Monday, September 12, 2016

T-shirt Cannon


Addendum... The T-shirt cannon now has an airhorn!

I figured this would be a good addition both for the impact and also for safety.  I purchased a couple kits from Amazon, this one and this one, the first as the original and the second when the plastic horns from the first kit broke.  The kits come with three parts... the horns, an electronic compressor, and a relay.  I thought the kit was broken because when I wired the compressor to 12V through a momentary switch and pressed the switch, no sound came out.  The compressor made a weak noise like it was a small outboard motor, but that was it.  The wires also got very hot.

I wired up the product in the manner instructed which uses a relay activated by a momentary switch to drive the compressor.  This diagram in Figure 1 shows how this wiring is done (taken from a video on youtube)
Figure 1
Figure 2
This worked well.  Next, I wanted to remove the human from the equation and automate the air horn.  I used a transistor in place of the momentary switch to turn on the relay.  A 2N2222A NPN transistor with a 220 Ohm resistor wired to the base is driven by the output of the Arduino Mega 1280 "brain" of the T-shirt cannon.  I fabricated a custom PCB board, the layout of which is shown below in Figure 2.  A diode, an LED/resistor, and the relay (pins 85 and 86 of the automotive relay) are in parallel between 12V and the transistor.  When the transistor is turned on, the relay is activated, and the LED turns on.  The flywheel diode takes up any reverse EMF generated when the magnetic field of the relay collapses, and thus protects the transistor.  Eagle CAD files for the PCB are available here.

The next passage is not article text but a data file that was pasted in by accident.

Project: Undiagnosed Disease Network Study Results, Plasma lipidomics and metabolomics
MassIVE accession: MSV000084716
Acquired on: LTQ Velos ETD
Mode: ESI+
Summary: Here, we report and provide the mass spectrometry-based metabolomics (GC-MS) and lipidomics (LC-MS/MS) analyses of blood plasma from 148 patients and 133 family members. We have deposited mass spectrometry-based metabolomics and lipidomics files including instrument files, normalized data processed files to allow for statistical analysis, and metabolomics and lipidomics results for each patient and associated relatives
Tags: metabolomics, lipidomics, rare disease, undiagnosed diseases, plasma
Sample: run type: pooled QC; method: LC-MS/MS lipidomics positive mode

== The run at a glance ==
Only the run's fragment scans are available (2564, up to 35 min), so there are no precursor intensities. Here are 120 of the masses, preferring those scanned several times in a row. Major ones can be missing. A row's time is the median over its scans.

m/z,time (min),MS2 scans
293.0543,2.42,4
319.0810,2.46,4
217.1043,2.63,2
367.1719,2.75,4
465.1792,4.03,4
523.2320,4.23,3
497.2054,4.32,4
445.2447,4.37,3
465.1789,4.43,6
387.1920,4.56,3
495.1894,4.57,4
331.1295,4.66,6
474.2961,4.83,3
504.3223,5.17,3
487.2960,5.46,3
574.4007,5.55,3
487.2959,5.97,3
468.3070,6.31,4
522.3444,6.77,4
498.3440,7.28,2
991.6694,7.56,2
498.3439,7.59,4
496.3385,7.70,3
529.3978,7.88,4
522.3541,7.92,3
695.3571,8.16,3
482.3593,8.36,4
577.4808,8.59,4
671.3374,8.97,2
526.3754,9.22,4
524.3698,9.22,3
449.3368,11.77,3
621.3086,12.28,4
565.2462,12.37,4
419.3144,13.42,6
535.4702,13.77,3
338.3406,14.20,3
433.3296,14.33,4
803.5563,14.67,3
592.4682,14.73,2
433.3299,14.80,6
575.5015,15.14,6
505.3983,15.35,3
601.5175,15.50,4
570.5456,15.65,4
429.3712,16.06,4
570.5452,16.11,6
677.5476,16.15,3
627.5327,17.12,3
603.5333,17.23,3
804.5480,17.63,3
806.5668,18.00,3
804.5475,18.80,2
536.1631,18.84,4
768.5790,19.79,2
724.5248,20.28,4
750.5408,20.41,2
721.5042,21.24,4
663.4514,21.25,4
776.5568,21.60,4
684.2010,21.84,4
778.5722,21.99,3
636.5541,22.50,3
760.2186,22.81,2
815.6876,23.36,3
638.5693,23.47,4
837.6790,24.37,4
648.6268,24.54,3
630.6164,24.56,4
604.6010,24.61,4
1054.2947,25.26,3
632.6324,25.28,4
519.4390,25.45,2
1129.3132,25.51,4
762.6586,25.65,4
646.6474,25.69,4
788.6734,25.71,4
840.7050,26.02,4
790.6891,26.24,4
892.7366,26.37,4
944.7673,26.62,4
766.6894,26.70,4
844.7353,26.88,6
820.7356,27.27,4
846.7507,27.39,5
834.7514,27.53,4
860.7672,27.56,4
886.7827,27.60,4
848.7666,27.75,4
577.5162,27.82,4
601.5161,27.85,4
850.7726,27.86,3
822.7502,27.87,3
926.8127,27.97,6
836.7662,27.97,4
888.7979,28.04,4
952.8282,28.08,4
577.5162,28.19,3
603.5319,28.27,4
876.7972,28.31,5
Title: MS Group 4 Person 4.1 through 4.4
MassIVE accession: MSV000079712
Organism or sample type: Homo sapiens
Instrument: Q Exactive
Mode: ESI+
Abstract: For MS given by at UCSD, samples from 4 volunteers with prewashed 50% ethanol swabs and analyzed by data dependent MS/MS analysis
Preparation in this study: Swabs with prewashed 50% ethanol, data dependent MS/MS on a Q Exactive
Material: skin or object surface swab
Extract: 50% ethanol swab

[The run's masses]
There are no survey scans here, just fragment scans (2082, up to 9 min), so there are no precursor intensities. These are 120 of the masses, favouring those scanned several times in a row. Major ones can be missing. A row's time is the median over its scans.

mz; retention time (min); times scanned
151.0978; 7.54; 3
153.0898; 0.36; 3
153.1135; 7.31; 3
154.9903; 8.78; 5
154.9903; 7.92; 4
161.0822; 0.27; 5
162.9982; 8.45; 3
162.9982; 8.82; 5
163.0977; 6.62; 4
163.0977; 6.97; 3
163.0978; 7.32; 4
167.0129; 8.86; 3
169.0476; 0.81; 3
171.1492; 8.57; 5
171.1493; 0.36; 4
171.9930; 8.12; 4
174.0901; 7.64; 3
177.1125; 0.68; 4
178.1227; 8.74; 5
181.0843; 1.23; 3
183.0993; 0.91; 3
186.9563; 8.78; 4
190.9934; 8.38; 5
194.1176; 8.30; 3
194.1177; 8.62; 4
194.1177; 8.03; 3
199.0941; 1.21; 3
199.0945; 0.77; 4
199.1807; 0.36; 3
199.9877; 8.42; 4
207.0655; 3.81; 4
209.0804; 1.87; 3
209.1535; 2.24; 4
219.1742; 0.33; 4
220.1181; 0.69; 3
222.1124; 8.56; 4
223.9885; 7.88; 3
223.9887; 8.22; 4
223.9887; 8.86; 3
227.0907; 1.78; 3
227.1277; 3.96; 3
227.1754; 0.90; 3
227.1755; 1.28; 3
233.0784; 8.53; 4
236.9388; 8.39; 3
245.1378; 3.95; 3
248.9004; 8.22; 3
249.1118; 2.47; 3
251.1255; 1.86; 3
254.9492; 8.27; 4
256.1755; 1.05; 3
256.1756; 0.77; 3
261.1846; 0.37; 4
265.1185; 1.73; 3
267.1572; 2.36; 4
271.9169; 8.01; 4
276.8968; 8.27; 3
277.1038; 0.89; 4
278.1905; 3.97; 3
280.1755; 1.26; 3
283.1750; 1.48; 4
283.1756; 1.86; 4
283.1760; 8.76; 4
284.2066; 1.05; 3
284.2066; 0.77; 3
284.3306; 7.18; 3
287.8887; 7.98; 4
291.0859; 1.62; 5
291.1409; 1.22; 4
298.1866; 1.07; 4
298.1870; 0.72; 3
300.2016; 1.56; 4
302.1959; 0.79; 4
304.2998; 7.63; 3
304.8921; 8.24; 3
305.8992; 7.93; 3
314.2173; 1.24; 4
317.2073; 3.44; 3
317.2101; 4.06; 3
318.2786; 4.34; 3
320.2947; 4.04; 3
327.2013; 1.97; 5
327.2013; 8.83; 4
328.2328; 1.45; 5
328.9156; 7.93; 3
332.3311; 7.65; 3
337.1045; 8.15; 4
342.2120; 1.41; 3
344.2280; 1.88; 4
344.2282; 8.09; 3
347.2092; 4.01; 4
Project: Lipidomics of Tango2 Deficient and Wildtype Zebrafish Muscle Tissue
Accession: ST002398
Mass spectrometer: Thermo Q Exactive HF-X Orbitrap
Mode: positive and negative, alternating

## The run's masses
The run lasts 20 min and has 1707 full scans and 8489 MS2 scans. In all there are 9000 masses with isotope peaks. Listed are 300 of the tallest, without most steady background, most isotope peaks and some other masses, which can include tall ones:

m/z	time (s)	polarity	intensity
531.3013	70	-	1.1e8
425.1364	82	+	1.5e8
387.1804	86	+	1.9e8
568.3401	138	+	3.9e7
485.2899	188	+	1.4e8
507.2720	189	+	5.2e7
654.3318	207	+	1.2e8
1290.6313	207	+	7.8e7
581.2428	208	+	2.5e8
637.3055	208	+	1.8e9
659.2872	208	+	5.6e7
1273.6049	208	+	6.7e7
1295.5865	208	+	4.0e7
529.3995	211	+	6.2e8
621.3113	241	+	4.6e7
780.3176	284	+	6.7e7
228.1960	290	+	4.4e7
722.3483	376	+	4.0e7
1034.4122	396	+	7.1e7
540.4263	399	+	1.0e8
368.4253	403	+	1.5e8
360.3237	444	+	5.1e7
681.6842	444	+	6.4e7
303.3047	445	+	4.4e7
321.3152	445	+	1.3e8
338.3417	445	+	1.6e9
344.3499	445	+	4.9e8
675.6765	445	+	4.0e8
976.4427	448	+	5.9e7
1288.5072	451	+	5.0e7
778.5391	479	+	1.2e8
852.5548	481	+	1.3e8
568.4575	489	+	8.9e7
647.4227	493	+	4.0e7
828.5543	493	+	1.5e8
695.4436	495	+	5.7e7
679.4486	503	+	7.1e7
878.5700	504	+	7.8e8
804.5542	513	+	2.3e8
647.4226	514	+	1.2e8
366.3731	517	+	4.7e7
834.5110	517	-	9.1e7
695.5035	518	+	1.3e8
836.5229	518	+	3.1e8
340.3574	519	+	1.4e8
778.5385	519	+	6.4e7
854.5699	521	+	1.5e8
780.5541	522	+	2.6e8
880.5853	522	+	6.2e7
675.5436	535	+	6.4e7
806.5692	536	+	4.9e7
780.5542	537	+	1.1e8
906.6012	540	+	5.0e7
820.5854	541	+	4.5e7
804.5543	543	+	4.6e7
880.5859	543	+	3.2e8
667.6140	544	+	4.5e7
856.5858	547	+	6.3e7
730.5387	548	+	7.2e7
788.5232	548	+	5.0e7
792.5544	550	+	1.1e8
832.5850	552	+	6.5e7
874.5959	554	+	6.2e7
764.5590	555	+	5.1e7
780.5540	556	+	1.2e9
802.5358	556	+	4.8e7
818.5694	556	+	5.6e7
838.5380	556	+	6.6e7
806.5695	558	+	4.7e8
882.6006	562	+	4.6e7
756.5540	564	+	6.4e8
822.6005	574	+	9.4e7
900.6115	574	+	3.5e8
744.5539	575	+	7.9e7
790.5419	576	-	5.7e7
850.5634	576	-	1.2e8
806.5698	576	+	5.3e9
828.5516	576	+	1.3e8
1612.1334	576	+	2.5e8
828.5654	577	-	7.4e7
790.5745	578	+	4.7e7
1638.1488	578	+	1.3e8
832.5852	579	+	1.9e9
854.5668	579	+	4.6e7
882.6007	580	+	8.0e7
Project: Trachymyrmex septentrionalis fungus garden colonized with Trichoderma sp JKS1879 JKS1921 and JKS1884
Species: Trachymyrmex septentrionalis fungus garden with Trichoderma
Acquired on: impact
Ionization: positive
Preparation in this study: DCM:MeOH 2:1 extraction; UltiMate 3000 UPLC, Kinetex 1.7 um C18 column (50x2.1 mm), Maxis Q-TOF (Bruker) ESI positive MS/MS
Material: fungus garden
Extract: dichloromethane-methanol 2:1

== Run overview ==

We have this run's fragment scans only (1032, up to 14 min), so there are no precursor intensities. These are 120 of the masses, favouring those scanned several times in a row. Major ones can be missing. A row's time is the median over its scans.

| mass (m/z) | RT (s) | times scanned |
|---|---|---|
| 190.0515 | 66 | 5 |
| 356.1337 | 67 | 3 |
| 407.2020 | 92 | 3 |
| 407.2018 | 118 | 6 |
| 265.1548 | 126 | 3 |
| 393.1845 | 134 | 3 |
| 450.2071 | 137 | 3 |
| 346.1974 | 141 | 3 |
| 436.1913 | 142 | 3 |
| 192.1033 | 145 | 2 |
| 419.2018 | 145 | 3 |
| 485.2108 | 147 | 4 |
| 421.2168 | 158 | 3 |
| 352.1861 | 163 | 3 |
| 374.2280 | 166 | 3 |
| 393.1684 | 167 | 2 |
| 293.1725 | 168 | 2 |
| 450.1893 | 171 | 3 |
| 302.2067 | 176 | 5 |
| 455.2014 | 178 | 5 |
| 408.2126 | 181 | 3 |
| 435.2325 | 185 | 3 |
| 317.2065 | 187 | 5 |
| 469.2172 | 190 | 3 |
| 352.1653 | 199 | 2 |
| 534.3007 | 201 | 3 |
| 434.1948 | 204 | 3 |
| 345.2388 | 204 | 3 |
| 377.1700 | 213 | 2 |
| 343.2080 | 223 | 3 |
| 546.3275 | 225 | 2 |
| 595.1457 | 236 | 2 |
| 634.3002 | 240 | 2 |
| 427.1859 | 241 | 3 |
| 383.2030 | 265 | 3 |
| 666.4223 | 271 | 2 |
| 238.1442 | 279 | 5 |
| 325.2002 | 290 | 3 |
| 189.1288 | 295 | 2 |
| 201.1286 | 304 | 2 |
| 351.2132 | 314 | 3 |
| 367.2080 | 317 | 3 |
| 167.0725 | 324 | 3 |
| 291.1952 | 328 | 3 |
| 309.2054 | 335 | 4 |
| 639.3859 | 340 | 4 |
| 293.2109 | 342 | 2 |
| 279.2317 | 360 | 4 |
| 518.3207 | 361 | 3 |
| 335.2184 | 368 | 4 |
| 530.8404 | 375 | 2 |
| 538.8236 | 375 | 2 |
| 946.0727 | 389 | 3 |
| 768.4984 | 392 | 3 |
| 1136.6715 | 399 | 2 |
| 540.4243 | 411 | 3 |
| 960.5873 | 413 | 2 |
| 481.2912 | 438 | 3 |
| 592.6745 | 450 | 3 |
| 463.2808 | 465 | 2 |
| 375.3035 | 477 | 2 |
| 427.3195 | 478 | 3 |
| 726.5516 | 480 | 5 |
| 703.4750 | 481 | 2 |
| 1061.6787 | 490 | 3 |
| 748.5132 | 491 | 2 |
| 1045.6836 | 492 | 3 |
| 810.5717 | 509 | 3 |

Figure 3 shows the actual automotive relay and the pins labelled for reference/troubleshooting.
Figure 3
Figure 4 shows the layout of wiring on the actual T-shirt cannon (again for reference).
Figure 4

Wednesday, September 7, 2016

Pong Game: Joystick Controlled

This version of the Pong Game builds on the previous, but the paddles are controlled by a logitech controller's two joysticks.  This version of the game is for two players, each of which control one of the joysticks.  The game keeps track of the number of times that the ball has hit each player's paddle and displays this score on the screen.

Currently the program does not end nicely; there is a Null Pointer Exception which terminates the run when the ball runs off the edge of the screen.   I am not sure on the source of the exception.

The video below shows the game being played.

Much of the code is the same as the previous post including the classes Ball, Paddle, and ButtonListener.  The class Listener is similar, but now the mouseMoved method doesn't do anything.  GamePanel now includes two more labels which display the player's scores (scoreLabel1 and scoreLabel2).  It is also passed a JoyStickController object which gives axes to the method GetYAxesValues and the variables Y1Value and Y2Value which contain the most recent values of the two joysticks on the Logitech Controller (more on that below).

The picture shows that the left and right paddles' ycor variables are set to increase with the value of the left and right joysticks on the Logitech controller (respectively).  So if the left joystick is centered (Y1Value is zero), then leftPaddle.ycor stays constant.  If the left joystick is pressed up, then Y1Value is negative and leftPaddle.ycor decreases causing the leftPaddle to move up on the screen (recall that the y-coordinate increases as you move down the screen).  If the left joystick is pressed down, then Y1Value increases and the leftPaddle moves down the screen.  The multiplier *20 just makes the paddles move at a reasonable rate.

The class JoystickController includes two methods, SetController and GetYAxesValues.  The first method is called once when the main method of the PongGame class is run, and it scrolls through all the attached devices looking for one of type "Stick" .  It then sets a local variable (logitech) of type Controller to be that device.